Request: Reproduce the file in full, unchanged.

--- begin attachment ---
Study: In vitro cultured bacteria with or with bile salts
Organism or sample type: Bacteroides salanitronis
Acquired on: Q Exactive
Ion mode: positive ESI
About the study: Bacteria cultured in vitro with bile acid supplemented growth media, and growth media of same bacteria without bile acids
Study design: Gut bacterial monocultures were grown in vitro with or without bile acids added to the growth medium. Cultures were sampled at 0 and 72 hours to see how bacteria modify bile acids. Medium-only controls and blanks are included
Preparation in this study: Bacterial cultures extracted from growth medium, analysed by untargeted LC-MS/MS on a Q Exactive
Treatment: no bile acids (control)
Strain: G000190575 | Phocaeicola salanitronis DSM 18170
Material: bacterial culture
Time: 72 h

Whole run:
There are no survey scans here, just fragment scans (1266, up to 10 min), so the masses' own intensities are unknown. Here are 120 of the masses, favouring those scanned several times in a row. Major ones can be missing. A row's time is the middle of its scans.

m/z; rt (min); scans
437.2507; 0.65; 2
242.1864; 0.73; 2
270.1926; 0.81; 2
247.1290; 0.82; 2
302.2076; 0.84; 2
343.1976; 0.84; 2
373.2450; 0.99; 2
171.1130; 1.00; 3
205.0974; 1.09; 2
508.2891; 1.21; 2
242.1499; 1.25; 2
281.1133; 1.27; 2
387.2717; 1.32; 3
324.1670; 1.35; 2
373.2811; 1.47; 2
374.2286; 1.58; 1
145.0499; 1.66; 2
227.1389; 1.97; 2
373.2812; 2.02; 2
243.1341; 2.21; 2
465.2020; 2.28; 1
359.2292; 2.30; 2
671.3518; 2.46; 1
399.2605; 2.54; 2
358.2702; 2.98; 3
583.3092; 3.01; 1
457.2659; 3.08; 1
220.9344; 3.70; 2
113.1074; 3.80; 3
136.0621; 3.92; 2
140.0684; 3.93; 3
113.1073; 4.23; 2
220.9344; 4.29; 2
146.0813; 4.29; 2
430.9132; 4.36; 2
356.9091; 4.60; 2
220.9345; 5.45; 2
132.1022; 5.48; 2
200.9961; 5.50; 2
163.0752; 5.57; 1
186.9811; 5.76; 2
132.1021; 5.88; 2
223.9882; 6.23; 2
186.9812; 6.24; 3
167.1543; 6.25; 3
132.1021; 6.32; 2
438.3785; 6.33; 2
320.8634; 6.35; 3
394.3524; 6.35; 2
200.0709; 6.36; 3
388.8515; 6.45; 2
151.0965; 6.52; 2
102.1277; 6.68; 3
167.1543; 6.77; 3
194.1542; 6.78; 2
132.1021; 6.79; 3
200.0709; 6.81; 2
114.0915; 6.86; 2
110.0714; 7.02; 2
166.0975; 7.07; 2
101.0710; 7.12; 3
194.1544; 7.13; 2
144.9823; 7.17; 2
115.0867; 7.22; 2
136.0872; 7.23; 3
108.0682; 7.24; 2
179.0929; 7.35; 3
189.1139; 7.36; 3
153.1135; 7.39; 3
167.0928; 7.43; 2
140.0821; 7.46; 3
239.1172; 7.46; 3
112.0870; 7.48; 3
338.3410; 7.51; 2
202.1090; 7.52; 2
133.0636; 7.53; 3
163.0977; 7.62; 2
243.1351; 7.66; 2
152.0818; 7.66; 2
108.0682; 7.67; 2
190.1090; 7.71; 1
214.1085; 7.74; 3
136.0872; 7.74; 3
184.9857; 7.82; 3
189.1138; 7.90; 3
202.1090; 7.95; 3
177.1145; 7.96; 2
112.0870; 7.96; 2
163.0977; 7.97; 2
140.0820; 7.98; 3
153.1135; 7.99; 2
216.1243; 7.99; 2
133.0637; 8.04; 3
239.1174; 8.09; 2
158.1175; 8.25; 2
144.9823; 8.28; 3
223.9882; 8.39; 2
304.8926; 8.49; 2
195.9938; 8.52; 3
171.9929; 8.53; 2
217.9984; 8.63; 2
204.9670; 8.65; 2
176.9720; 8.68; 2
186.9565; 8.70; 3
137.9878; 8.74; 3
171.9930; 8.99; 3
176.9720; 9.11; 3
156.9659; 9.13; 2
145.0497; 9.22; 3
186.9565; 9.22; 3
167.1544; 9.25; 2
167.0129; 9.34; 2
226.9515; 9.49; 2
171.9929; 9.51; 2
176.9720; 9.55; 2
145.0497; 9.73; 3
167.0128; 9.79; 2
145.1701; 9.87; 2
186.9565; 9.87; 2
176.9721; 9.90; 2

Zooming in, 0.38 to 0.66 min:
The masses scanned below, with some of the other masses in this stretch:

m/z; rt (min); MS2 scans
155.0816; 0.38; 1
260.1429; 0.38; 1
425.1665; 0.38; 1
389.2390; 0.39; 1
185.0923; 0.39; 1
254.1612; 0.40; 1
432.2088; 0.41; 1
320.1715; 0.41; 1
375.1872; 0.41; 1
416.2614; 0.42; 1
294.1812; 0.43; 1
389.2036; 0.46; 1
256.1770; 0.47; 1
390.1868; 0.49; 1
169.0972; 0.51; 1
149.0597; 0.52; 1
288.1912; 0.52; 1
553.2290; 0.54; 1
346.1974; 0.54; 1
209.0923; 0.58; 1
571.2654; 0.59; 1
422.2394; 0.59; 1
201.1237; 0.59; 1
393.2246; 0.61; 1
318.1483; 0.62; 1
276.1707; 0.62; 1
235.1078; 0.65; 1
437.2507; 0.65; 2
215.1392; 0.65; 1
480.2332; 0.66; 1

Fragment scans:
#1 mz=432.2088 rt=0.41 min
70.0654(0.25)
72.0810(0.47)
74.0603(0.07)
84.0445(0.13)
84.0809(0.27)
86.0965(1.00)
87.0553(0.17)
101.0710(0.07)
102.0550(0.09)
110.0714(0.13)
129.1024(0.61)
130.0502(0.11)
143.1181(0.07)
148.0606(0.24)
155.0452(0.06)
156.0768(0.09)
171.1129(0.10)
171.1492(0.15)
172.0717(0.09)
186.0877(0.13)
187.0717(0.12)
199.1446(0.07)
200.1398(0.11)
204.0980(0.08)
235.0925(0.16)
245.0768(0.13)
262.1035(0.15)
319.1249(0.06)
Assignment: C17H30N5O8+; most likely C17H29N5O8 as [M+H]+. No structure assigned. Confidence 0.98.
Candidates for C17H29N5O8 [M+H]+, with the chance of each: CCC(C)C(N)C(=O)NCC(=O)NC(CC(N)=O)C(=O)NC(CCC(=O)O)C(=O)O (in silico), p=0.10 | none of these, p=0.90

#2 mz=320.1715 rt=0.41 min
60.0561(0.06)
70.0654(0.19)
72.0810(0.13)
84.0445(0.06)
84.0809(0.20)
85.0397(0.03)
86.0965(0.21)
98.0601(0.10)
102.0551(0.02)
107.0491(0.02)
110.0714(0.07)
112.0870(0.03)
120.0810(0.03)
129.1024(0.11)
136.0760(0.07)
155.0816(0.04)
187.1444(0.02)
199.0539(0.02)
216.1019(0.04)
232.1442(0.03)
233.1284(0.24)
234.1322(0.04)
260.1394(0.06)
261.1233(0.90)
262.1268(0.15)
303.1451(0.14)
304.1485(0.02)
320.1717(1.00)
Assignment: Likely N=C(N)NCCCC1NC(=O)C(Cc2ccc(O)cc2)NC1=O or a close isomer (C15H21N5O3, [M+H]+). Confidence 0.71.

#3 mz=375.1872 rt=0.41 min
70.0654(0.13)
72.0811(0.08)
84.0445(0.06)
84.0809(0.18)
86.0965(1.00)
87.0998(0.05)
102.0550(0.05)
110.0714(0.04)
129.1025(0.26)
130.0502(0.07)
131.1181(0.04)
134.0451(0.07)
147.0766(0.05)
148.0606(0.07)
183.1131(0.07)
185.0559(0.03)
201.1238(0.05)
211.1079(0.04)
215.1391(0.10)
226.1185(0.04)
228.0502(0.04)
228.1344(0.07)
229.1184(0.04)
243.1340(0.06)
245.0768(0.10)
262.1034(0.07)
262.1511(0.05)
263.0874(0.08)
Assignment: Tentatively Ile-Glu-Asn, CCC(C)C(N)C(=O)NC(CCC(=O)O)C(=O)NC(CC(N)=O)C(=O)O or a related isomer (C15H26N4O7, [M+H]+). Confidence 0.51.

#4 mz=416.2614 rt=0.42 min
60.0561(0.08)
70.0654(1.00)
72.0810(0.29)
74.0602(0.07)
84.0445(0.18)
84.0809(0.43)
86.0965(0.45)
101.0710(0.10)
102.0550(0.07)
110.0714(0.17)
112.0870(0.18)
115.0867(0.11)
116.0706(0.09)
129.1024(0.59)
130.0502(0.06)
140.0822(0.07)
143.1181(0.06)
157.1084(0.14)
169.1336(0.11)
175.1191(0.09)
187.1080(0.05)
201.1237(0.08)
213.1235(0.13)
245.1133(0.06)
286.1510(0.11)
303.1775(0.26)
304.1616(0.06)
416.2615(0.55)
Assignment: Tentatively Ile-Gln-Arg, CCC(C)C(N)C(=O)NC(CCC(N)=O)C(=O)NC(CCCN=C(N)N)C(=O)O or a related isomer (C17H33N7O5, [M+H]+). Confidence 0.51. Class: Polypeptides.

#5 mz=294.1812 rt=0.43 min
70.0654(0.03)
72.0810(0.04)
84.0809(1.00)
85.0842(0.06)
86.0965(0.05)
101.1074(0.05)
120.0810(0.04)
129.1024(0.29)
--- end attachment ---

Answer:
Study: In vitro cultured bacteria with or with bile salts
Organism or sample type: Bacteroides salanitronis
Acquired on: Q Exactive
Ion mode: positive ESI
About the study: Bacteria cultured in vitro with bile acid supplemented growth media, and growth media of same bacteria without bile acids
Study design: Gut bacterial monocultures were grown in vitro with or without bile acids added to the growth medium. Cultures were sampled at 0 and 72 hours to see how bacteria modify bile acids. Medium-only controls and blanks are included
Preparation in this study: Bacterial cultures extracted from growth medium, analysed by untargeted LC-MS/MS on a Q Exactive
Treatment: no bile acids (control)
Strain: G000190575 | Phocaeicola salanitronis DSM 18170
Material: bacterial culture
Time: 72 h

Whole run:
There are no survey scans here, just fragment scans (1266, up to 10 min), so the masses' own intensities are unknown. Here are 120 of the masses, favouring those scanned several times in a row. Major ones can be missing. A row's time is the middle of its scans.

m/z; rt (min); scans
437.2507; 0.65; 2
242.1864; 0.73; 2
270.1926; 0.81; 2
247.1290; 0.82; 2
302.2076; 0.84; 2
343.1976; 0.84; 2
373.2450; 0.99; 2
171.1130; 1.00; 3
205.0974; 1.09; 2
508.2891; 1.21; 2
242.1499; 1.25; 2
281.1133; 1.27; 2
387.2717; 1.32; 3
324.1670; 1.35; 2
373.2811; 1.47; 2
374.2286; 1.58; 1
145.0499; 1.66; 2
227.1389; 1.97; 2
373.2812; 2.02; 2
243.1341; 2.21; 2
465.2020; 2.28; 1
359.2292; 2.30; 2
671.3518; 2.46; 1
399.2605; 2.54; 2
358.2702; 2.98; 3
583.3092; 3.01; 1
457.2659; 3.08; 1
220.9344; 3.70; 2
113.1074; 3.80; 3
136.0621; 3.92; 2
140.0684; 3.93; 3
113.1073; 4.23; 2
220.9344; 4.29; 2
146.0813; 4.29; 2
430.9132; 4.36; 2
356.9091; 4.60; 2
220.9345; 5.45; 2
132.1022; 5.48; 2
200.9961; 5.50; 2
163.0752; 5.57; 1
186.9811; 5.76; 2
132.1021; 5.88; 2
223.9882; 6.23; 2
186.9812; 6.24; 3
167.1543; 6.25; 3
132.1021; 6.32; 2
438.3785; 6.33; 2
320.8634; 6.35; 3
394.3524; 6.35; 2
200.0709; 6.36; 3
388.8515; 6.45; 2
151.0965; 6.52; 2
102.1277; 6.68; 3
167.1543; 6.77; 3
194.1542; 6.78; 2
132.1021; 6.79; 3
200.0709; 6.81; 2
114.0915; 6.86; 2
110.0714; 7.02; 2
166.0975; 7.07; 2
101.0710; 7.12; 3
194.1544; 7.13; 2
144.9823; 7.17; 2
115.0867; 7.22; 2
136.0872; 7.23; 3
108.0682; 7.24; 2
179.0929; 7.35; 3
189.1139; 7.36; 3
153.1135; 7.39; 3
167.0928; 7.43; 2
140.0821; 7.46; 3
239.1172; 7.46; 3
112.0870; 7.48; 3
338.3410; 7.51; 2
202.1090; 7.52; 2
133.0636; 7.53; 3
163.0977; 7.62; 2
243.1351; 7.66; 2
152.0818; 7.66; 2
108.0682; 7.67; 2
190.1090; 7.71; 1
214.1085; 7.74; 3
136.0872; 7.74; 3
184.9857; 7.82; 3
189.1138; 7.90; 3
202.1090; 7.95; 3
177.1145; 7.96; 2
112.0870; 7.96; 2
163.0977; 7.97; 2
140.0820; 7.98; 3
153.1135; 7.99; 2
216.1243; 7.99; 2
133.0637; 8.04; 3
239.1174; 8.09; 2
158.1175; 8.25; 2
144.9823; 8.28; 3
223.9882; 8.39; 2
304.8926; 8.49; 2
195.9938; 8.52; 3
171.9929; 8.53; 2
217.9984; 8.63; 2
204.9670; 8.65; 2
176.9720; 8.68; 2
186.9565; 8.70; 3
137.9878; 8.74; 3
171.9930; 8.99; 3
176.9720; 9.11; 3
156.9659; 9.13; 2
145.0497; 9.22; 3
186.9565; 9.22; 3
167.1544; 9.25; 2
167.0129; 9.34; 2
226.9515; 9.49; 2
171.9929; 9.51; 2
176.9720; 9.55; 2
145.0497; 9.73; 3
167.0128; 9.79; 2
145.1701; 9.87; 2
186.9565; 9.87; 2
176.9721; 9.90; 2

Zooming in, 0.38 to 0.66 min:
The masses scanned below, with some of the other masses in this stretch:

m/z; rt (min); MS2 scans
155.0816; 0.38; 1
260.1429; 0.38; 1
425.1665; 0.38; 1
389.2390; 0.39; 1
185.0923; 0.39; 1
254.1612; 0.40; 1
432.2088; 0.41; 1
320.1715; 0.41; 1
375.1872; 0.41; 1
416.2614; 0.42; 1
294.1812; 0.43; 1
389.2036; 0.46; 1
256.1770; 0.47; 1
390.1868; 0.49; 1
169.0972; 0.51; 1
149.0597; 0.52; 1
288.1912; 0.52; 1
553.2290; 0.54; 1
346.1974; 0.54; 1
209.0923; 0.58; 1
571.2654; 0.59; 1
422.2394; 0.59; 1
201.1237; 0.59; 1
393.2246; 0.61; 1
318.1483; 0.62; 1
276.1707; 0.62; 1
235.1078; 0.65; 1
437.2507; 0.65; 2
215.1392; 0.65; 1
480.2332; 0.66; 1

Fragment scans:
#1 mz=432.2088 rt=0.41 min
70.0654(0.25)
72.0810(0.47)
74.0603(0.07)
84.0445(0.13)
84.0809(0.27)
86.0965(1.00)
87.0553(0.17)
101.0710(0.07)
102.0550(0.09)
110.0714(0.13)
129.1024(0.61)
130.0502(0.11)
143.1181(0.07)
148.0606(0.24)
155.0452(0.06)
156.0768(0.09)
171.1129(0.10)
171.1492(0.15)
172.0717(0.09)
186.0877(0.13)
187.0717(0.12)
199.1446(0.07)
200.1398(0.11)
204.0980(0.08)
235.0925(0.16)
245.0768(0.13)
262.1035(0.15)
319.1249(0.06)
Assignment: C17H30N5O8+; most likely C17H29N5O8 as [M+H]+. No structure assigned. Confidence 0.98.
Candidates for C17H29N5O8 [M+H]+, with the chance of each: CCC(C)C(N)C(=O)NCC(=O)NC(CC(N)=O)C(=O)NC(CCC(=O)O)C(=O)O (in silico), p=0.10 | none of these, p=0.90

#2 mz=320.1715 rt=0.41 min
60.0561(0.06)
70.0654(0.19)
72.0810(0.13)
84.0445(0.06)
84.0809(0.20)
85.0397(0.03)
86.0965(0.21)
98.0601(0.10)
102.0551(0.02)
107.0491(0.02)
110.0714(0.07)
112.0870(0.03)
120.0810(0.03)
129.1024(0.11)
136.0760(0.07)
155.0816(0.04)
187.1444(0.02)
199.0539(0.02)
216.1019(0.04)
232.1442(0.03)
233.1284(0.24)
234.1322(0.04)
260.1394(0.06)
261.1233(0.90)
262.1268(0.15)
303.1451(0.14)
304.1485(0.02)
320.1717(1.00)
Assignment: Likely N=C(N)NCCCC1NC(=O)C(Cc2ccc(O)cc2)NC1=O or a close isomer (C15H21N5O3, [M+H]+). Confidence 0.71.

#3 mz=375.1872 rt=0.41 min
70.0654(0.13)
72.0811(0.08)
84.0445(0.06)
84.0809(0.18)
86.0965(1.00)
87.0998(0.05)
102.0550(0.05)
110.0714(0.04)
129.1025(0.26)
130.0502(0.07)
131.1181(0.04)
134.0451(0.07)
147.0766(0.05)
148.0606(0.07)
183.1131(0.07)
185.0559(0.03)
201.1238(0.05)
211.1079(0.04)
215.1391(0.10)
226.1185(0.04)
228.0502(0.04)
228.1344(0.07)
229.1184(0.04)
243.1340(0.06)
245.0768(0.10)
262.1034(0.07)
262.1511(0.05)
263.0874(0.08)
Assignment: Tentatively Ile-Glu-Asn, CCC(C)C(N)C(=O)NC(CCC(=O)O)C(=O)NC(CC(N)=O)C(=O)O or a related isomer (C15H26N4O7, [M+H]+). Confidence 0.51.

#4 mz=416.2614 rt=0.42 min
60.0561(0.08)
70.0654(1.00)
72.0810(0.29)
74.0602(0.07)
84.0445(0.18)
84.0809(0.43)
86.0965(0.45)
101.0710(0.10)
102.0550(0.07)
110.0714(0.17)
112.0870(0.18)
115.0867(0.11)
116.0706(0.09)
129.1024(0.59)
130.0502(0.06)
140.0822(0.07)
143.1181(0.06)
157.1084(0.14)
169.1336(0.11)
175.1191(0.09)
187.1080(0.05)
201.1237(0.08)
213.1235(0.13)
245.1133(0.06)
286.1510(0.11)
303.1775(0.26)
304.1616(0.06)
416.2615(0.55)
Assignment: Tentatively Ile-Gln-Arg, CCC(C)C(N)C(=O)NC(CCC(N)=O)C(=O)NC(CCCN=C(N)N)C(=O)O or a related isomer (C17H33N7O5, [M+H]+). Confidence 0.51. Class: Polypeptides.

#5 mz=294.1812 rt=0.43 min
70.0654(0.03)
72.0810(0.04)
84.0809(1.00)
85.0842(0.06)
86.0965(0.05)
101.1074(0.05)
120.0810(0.04)
129.1024(0.29)